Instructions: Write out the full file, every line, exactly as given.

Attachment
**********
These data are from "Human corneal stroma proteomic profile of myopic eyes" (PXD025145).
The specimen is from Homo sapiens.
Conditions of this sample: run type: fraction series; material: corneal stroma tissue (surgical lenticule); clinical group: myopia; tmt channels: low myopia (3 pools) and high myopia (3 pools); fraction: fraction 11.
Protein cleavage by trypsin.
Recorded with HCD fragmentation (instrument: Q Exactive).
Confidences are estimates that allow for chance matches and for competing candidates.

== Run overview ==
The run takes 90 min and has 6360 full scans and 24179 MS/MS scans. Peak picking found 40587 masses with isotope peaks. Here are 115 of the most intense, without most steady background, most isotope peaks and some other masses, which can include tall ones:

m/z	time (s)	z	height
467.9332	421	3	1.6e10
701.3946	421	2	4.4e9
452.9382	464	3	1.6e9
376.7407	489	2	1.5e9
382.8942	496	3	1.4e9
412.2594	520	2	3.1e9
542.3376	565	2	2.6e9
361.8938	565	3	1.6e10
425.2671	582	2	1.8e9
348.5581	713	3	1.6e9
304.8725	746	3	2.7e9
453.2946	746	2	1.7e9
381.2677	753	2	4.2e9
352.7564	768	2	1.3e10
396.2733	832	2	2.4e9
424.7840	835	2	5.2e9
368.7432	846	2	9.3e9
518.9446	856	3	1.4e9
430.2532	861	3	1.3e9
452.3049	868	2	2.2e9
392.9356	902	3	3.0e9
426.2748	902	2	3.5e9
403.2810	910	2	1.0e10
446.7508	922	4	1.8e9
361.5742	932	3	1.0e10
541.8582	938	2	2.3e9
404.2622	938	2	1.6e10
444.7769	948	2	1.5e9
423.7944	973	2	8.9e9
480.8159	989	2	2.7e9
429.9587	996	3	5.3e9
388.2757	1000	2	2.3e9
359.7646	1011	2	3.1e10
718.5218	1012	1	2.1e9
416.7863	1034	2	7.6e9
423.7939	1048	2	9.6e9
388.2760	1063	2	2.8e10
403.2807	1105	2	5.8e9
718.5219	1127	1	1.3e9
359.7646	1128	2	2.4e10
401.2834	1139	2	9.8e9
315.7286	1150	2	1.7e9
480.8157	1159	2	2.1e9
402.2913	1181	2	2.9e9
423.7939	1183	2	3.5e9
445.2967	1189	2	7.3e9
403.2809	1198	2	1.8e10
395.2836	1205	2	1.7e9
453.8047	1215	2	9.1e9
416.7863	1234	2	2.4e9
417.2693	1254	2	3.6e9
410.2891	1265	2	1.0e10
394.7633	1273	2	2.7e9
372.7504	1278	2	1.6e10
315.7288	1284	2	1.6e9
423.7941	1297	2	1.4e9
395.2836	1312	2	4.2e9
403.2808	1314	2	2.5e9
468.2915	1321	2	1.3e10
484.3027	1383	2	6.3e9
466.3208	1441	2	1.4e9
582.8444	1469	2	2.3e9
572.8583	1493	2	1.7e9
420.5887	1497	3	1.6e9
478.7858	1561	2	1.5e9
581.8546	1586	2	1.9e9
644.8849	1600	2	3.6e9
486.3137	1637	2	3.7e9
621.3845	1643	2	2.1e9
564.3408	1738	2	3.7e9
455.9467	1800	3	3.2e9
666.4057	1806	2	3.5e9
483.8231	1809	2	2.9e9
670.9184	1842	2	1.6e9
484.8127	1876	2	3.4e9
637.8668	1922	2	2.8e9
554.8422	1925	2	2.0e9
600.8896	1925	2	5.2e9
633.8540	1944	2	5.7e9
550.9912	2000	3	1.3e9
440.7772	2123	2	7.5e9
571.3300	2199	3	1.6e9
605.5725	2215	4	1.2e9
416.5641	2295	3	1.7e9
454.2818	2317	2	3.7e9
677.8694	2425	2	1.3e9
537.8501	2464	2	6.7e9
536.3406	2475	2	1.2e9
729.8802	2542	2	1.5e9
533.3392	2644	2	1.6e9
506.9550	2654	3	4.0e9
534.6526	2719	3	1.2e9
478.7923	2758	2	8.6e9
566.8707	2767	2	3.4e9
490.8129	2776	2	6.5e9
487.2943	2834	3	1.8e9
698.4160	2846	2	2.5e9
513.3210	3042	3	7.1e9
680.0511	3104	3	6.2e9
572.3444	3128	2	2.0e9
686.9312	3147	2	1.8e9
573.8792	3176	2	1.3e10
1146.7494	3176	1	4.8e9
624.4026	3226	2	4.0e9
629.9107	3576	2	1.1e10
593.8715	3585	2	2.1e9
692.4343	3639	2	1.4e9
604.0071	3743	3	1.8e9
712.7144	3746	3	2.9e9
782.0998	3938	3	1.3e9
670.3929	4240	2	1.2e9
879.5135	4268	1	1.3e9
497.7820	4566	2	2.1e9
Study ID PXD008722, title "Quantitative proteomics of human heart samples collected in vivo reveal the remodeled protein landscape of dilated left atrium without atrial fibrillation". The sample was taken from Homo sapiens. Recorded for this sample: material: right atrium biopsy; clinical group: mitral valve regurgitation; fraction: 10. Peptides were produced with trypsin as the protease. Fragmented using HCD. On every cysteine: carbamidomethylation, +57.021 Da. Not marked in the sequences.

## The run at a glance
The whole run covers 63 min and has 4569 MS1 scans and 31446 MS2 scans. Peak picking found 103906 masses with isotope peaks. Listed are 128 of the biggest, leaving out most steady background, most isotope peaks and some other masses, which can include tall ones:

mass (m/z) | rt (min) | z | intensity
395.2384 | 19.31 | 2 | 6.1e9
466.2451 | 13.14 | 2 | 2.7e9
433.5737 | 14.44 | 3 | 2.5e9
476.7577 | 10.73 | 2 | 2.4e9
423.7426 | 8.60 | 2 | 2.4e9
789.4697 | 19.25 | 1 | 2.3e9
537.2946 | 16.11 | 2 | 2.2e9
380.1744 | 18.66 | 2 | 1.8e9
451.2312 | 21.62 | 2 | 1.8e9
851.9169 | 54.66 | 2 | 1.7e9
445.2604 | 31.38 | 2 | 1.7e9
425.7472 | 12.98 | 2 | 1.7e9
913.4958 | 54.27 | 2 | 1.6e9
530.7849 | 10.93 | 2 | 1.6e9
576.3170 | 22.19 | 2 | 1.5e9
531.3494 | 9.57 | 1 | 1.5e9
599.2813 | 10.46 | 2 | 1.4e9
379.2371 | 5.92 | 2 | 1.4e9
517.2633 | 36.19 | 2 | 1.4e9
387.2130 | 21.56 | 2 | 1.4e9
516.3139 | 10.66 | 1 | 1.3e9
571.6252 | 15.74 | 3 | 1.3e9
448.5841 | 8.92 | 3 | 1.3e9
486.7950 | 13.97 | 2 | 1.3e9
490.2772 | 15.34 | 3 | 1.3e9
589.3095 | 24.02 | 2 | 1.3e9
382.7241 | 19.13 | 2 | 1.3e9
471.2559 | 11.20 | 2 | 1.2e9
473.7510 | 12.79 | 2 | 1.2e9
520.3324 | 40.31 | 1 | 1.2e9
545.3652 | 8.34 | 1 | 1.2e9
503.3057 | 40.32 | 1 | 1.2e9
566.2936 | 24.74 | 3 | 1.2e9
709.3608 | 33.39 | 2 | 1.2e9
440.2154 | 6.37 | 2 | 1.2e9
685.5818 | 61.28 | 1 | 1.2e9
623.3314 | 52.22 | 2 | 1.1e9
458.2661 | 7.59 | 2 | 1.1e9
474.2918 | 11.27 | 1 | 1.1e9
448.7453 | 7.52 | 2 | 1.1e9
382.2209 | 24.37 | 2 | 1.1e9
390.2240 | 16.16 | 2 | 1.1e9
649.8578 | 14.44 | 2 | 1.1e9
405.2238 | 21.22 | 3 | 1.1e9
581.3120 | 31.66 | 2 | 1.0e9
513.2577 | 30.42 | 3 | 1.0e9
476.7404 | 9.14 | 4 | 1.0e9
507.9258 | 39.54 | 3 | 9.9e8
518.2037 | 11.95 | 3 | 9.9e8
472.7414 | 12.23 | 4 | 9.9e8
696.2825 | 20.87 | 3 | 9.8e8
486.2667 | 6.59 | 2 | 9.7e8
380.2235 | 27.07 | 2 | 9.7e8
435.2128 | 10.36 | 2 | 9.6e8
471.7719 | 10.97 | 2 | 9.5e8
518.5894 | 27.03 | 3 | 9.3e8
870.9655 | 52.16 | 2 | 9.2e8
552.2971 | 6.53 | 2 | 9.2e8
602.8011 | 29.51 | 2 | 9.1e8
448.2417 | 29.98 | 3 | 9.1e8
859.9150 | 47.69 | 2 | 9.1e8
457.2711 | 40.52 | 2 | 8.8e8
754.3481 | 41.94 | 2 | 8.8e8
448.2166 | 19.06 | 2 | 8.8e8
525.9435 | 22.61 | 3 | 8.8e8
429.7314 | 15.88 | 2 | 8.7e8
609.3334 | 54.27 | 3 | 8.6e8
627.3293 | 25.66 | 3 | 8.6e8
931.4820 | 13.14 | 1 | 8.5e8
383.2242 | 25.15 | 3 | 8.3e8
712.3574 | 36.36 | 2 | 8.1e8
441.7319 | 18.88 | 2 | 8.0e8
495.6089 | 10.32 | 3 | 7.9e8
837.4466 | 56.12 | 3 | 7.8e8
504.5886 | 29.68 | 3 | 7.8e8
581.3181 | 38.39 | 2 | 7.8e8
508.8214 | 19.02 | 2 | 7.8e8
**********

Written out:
These data are from "Human corneal stroma proteomic profile of myopic eyes" (PXD025145).
The specimen is from Homo sapiens.
Conditions of this sample: run type: fraction series; material: corneal stroma tissue (surgical lenticule); clinical group: myopia; tmt channels: low myopia (3 pools) and high myopia (3 pools); fraction: fraction 11.
Protein cleavage by trypsin.
Recorded with HCD fragmentation (instrument: Q Exactive).
Confidences are estimates that allow for chance matches and for competing candidates.

== Run overview ==
The run takes 90 min and has 6360 full scans and 24179 MS/MS scans. Peak picking found 40587 masses with isotope peaks. Here are 115 of the most intense, without most steady background, most isotope peaks and some other masses, which can include tall ones:

m/z	time (s)	z	height
467.9332	421	3	1.6e10
701.3946	421	2	4.4e9
452.9382	464	3	1.6e9
376.7407	489	2	1.5e9
382.8942	496	3	1.4e9
412.2594	520	2	3.1e9
542.3376	565	2	2.6e9
361.8938	565	3	1.6e10
425.2671	582	2	1.8e9
348.5581	713	3	1.6e9
304.8725	746	3	2.7e9
453.2946	746	2	1.7e9
381.2677	753	2	4.2e9
352.7564	768	2	1.3e10
396.2733	832	2	2.4e9
424.7840	835	2	5.2e9
368.7432	846	2	9.3e9
518.9446	856	3	1.4e9
430.2532	861	3	1.3e9
452.3049	868	2	2.2e9
392.9356	902	3	3.0e9
426.2748	902	2	3.5e9
403.2810	910	2	1.0e10
446.7508	922	4	1.8e9
361.5742	932	3	1.0e10
541.8582	938	2	2.3e9
404.2622	938	2	1.6e10
444.7769	948	2	1.5e9
423.7944	973	2	8.9e9
480.8159	989	2	2.7e9
429.9587	996	3	5.3e9
388.2757	1000	2	2.3e9
359.7646	1011	2	3.1e10
718.5218	1012	1	2.1e9
416.7863	1034	2	7.6e9
423.7939	1048	2	9.6e9
388.2760	1063	2	2.8e10
403.2807	1105	2	5.8e9
718.5219	1127	1	1.3e9
359.7646	1128	2	2.4e10
401.2834	1139	2	9.8e9
315.7286	1150	2	1.7e9
480.8157	1159	2	2.1e9
402.2913	1181	2	2.9e9
423.7939	1183	2	3.5e9
445.2967	1189	2	7.3e9
403.2809	1198	2	1.8e10
395.2836	1205	2	1.7e9
453.8047	1215	2	9.1e9
416.7863	1234	2	2.4e9
417.2693	1254	2	3.6e9
410.2891	1265	2	1.0e10
394.7633	1273	2	2.7e9
372.7504	1278	2	1.6e10
315.7288	1284	2	1.6e9
423.7941	1297	2	1.4e9
395.2836	1312	2	4.2e9
403.2808	1314	2	2.5e9
468.2915	1321	2	1.3e10
484.3027	1383	2	6.3e9
466.3208	1441	2	1.4e9
582.8444	1469	2	2.3e9
572.8583	1493	2	1.7e9
420.5887	1497	3	1.6e9
478.7858	1561	2	1.5e9
581.8546	1586	2	1.9e9
644.8849	1600	2	3.6e9
486.3137	1637	2	3.7e9
621.3845	1643	2	2.1e9
564.3408	1738	2	3.7e9
455.9467	1800	3	3.2e9
666.4057	1806	2	3.5e9
483.8231	1809	2	2.9e9
670.9184	1842	2	1.6e9
484.8127	1876	2	3.4e9
637.8668	1922	2	2.8e9
554.8422	1925	2	2.0e9
600.8896	1925	2	5.2e9
633.8540	1944	2	5.7e9
550.9912	2000	3	1.3e9
440.7772	2123	2	7.5e9
571.3300	2199	3	1.6e9
605.5725	2215	4	1.2e9
416.5641	2295	3	1.7e9
454.2818	2317	2	3.7e9
677.8694	2425	2	1.3e9
537.8501	2464	2	6.7e9
536.3406	2475	2	1.2e9
729.8802	2542	2	1.5e9
533.3392	2644	2	1.6e9
506.9550	2654	3	4.0e9
534.6526	2719	3	1.2e9
478.7923	2758	2	8.6e9
566.8707	2767	2	3.4e9
490.8129	2776	2	6.5e9
487.2943	2834	3	1.8e9
698.4160	2846	2	2.5e9
513.3210	3042	3	7.1e9
680.0511	3104	3	6.2e9
572.3444	3128	2	2.0e9
686.9312	3147	2	1.8e9
573.8792	3176	2	1.3e10
1146.7494	3176	1	4.8e9
624.4026	3226	2	4.0e9
629.9107	3576	2	1.1e10
593.8715	3585	2	2.1e9
692.4343	3639	2	1.4e9
604.0071	3743	3	1.8e9
712.7144	3746	3	2.9e9
782.0998	3938	3	1.3e9
670.3929	4240	2	1.2e9
879.5135	4268	1	1.3e9
497.7820	4566	2	2.1e9
Study ID PXD008722, title "Quantitative proteomics of human heart samples collected in vivo reveal the remodeled protein landscape of dilated left atrium without atrial fibrillation". The sample was taken from Homo sapiens. Recorded for this sample: material: right atrium biopsy; clinical group: mitral valve regurgitation; fraction: 10. Peptides were produced with trypsin as the protease. Fragmented using HCD. On every cysteine: carbamidomethylation, +57.021 Da. Not marked in the sequences.

## The run at a glance
The whole run covers 63 min and has 4569 MS1 scans and 31446 MS2 scans. Peak picking found 103906 masses with isotope peaks. Listed are 128 of the biggest, leaving out most steady background, most isotope peaks and some other masses, which can include tall ones:

mass (m/z) | rt (min) | z | intensity
395.2384 | 19.31 | 2 | 6.1e9
466.2451 | 13.14 | 2 | 2.7e9
433.5737 | 14.44 | 3 | 2.5e9
476.7577 | 10.73 | 2 | 2.4e9
423.7426 | 8.60 | 2 | 2.4e9
789.4697 | 19.25 | 1 | 2.3e9
537.2946 | 16.11 | 2 | 2.2e9
380.1744 | 18.66 | 2 | 1.8e9
451.2312 | 21.62 | 2 | 1.8e9
851.9169 | 54.66 | 2 | 1.7e9
445.2604 | 31.38 | 2 | 1.7e9
425.7472 | 12.98 | 2 | 1.7e9
913.4958 | 54.27 | 2 | 1.6e9
530.7849 | 10.93 | 2 | 1.6e9
576.3170 | 22.19 | 2 | 1.5e9
531.3494 | 9.57 | 1 | 1.5e9
599.2813 | 10.46 | 2 | 1.4e9
379.2371 | 5.92 | 2 | 1.4e9
517.2633 | 36.19 | 2 | 1.4e9
387.2130 | 21.56 | 2 | 1.4e9
516.3139 | 10.66 | 1 | 1.3e9
571.6252 | 15.74 | 3 | 1.3e9
448.5841 | 8.92 | 3 | 1.3e9
486.7950 | 13.97 | 2 | 1.3e9
490.2772 | 15.34 | 3 | 1.3e9
589.3095 | 24.02 | 2 | 1.3e9
382.7241 | 19.13 | 2 | 1.3e9
471.2559 | 11.20 | 2 | 1.2e9
473.7510 | 12.79 | 2 | 1.2e9
520.3324 | 40.31 | 1 | 1.2e9
545.3652 | 8.34 | 1 | 1.2e9
503.3057 | 40.32 | 1 | 1.2e9
566.2936 | 24.74 | 3 | 1.2e9
709.3608 | 33.39 | 2 | 1.2e9
440.2154 | 6.37 | 2 | 1.2e9
685.5818 | 61.28 | 1 | 1.2e9
623.3314 | 52.22 | 2 | 1.1e9
458.2661 | 7.59 | 2 | 1.1e9
474.2918 | 11.27 | 1 | 1.1e9
448.7453 | 7.52 | 2 | 1.1e9
382.2209 | 24.37 | 2 | 1.1e9
390.2240 | 16.16 | 2 | 1.1e9
649.8578 | 14.44 | 2 | 1.1e9
405.2238 | 21.22 | 3 | 1.1e9
581.3120 | 31.66 | 2 | 1.0e9
513.2577 | 30.42 | 3 | 1.0e9
476.7404 | 9.14 | 4 | 1.0e9
507.9258 | 39.54 | 3 | 9.9e8
518.2037 | 11.95 | 3 | 9.9e8
472.7414 | 12.23 | 4 | 9.9e8
696.2825 | 20.87 | 3 | 9.8e8
486.2667 | 6.59 | 2 | 9.7e8
380.2235 | 27.07 | 2 | 9.7e8
435.2128 | 10.36 | 2 | 9.6e8
471.7719 | 10.97 | 2 | 9.5e8
518.5894 | 27.03 | 3 | 9.3e8
870.9655 | 52.16 | 2 | 9.2e8
552.2971 | 6.53 | 2 | 9.2e8
602.8011 | 29.51 | 2 | 9.1e8
448.2417 | 29.98 | 3 | 9.1e8
859.9150 | 47.69 | 2 | 9.1e8
457.2711 | 40.52 | 2 | 8.8e8
754.3481 | 41.94 | 2 | 8.8e8
448.2166 | 19.06 | 2 | 8.8e8
525.9435 | 22.61 | 3 | 8.8e8
429.7314 | 15.88 | 2 | 8.7e8
609.3334 | 54.27 | 3 | 8.6e8
627.3293 | 25.66 | 3 | 8.6e8
931.4820 | 13.14 | 1 | 8.5e8
383.2242 | 25.15 | 3 | 8.3e8
712.3574 | 36.36 | 2 | 8.1e8
441.7319 | 18.88 | 2 | 8.0e8
495.6089 | 10.32 | 3 | 7.9e8
837.4466 | 56.12 | 3 | 7.8e8
504.5886 | 29.68 | 3 | 7.8e8
581.3181 | 38.39 | 2 | 7.8e8
508.8214 | 19.02 | 2 | 7.8e8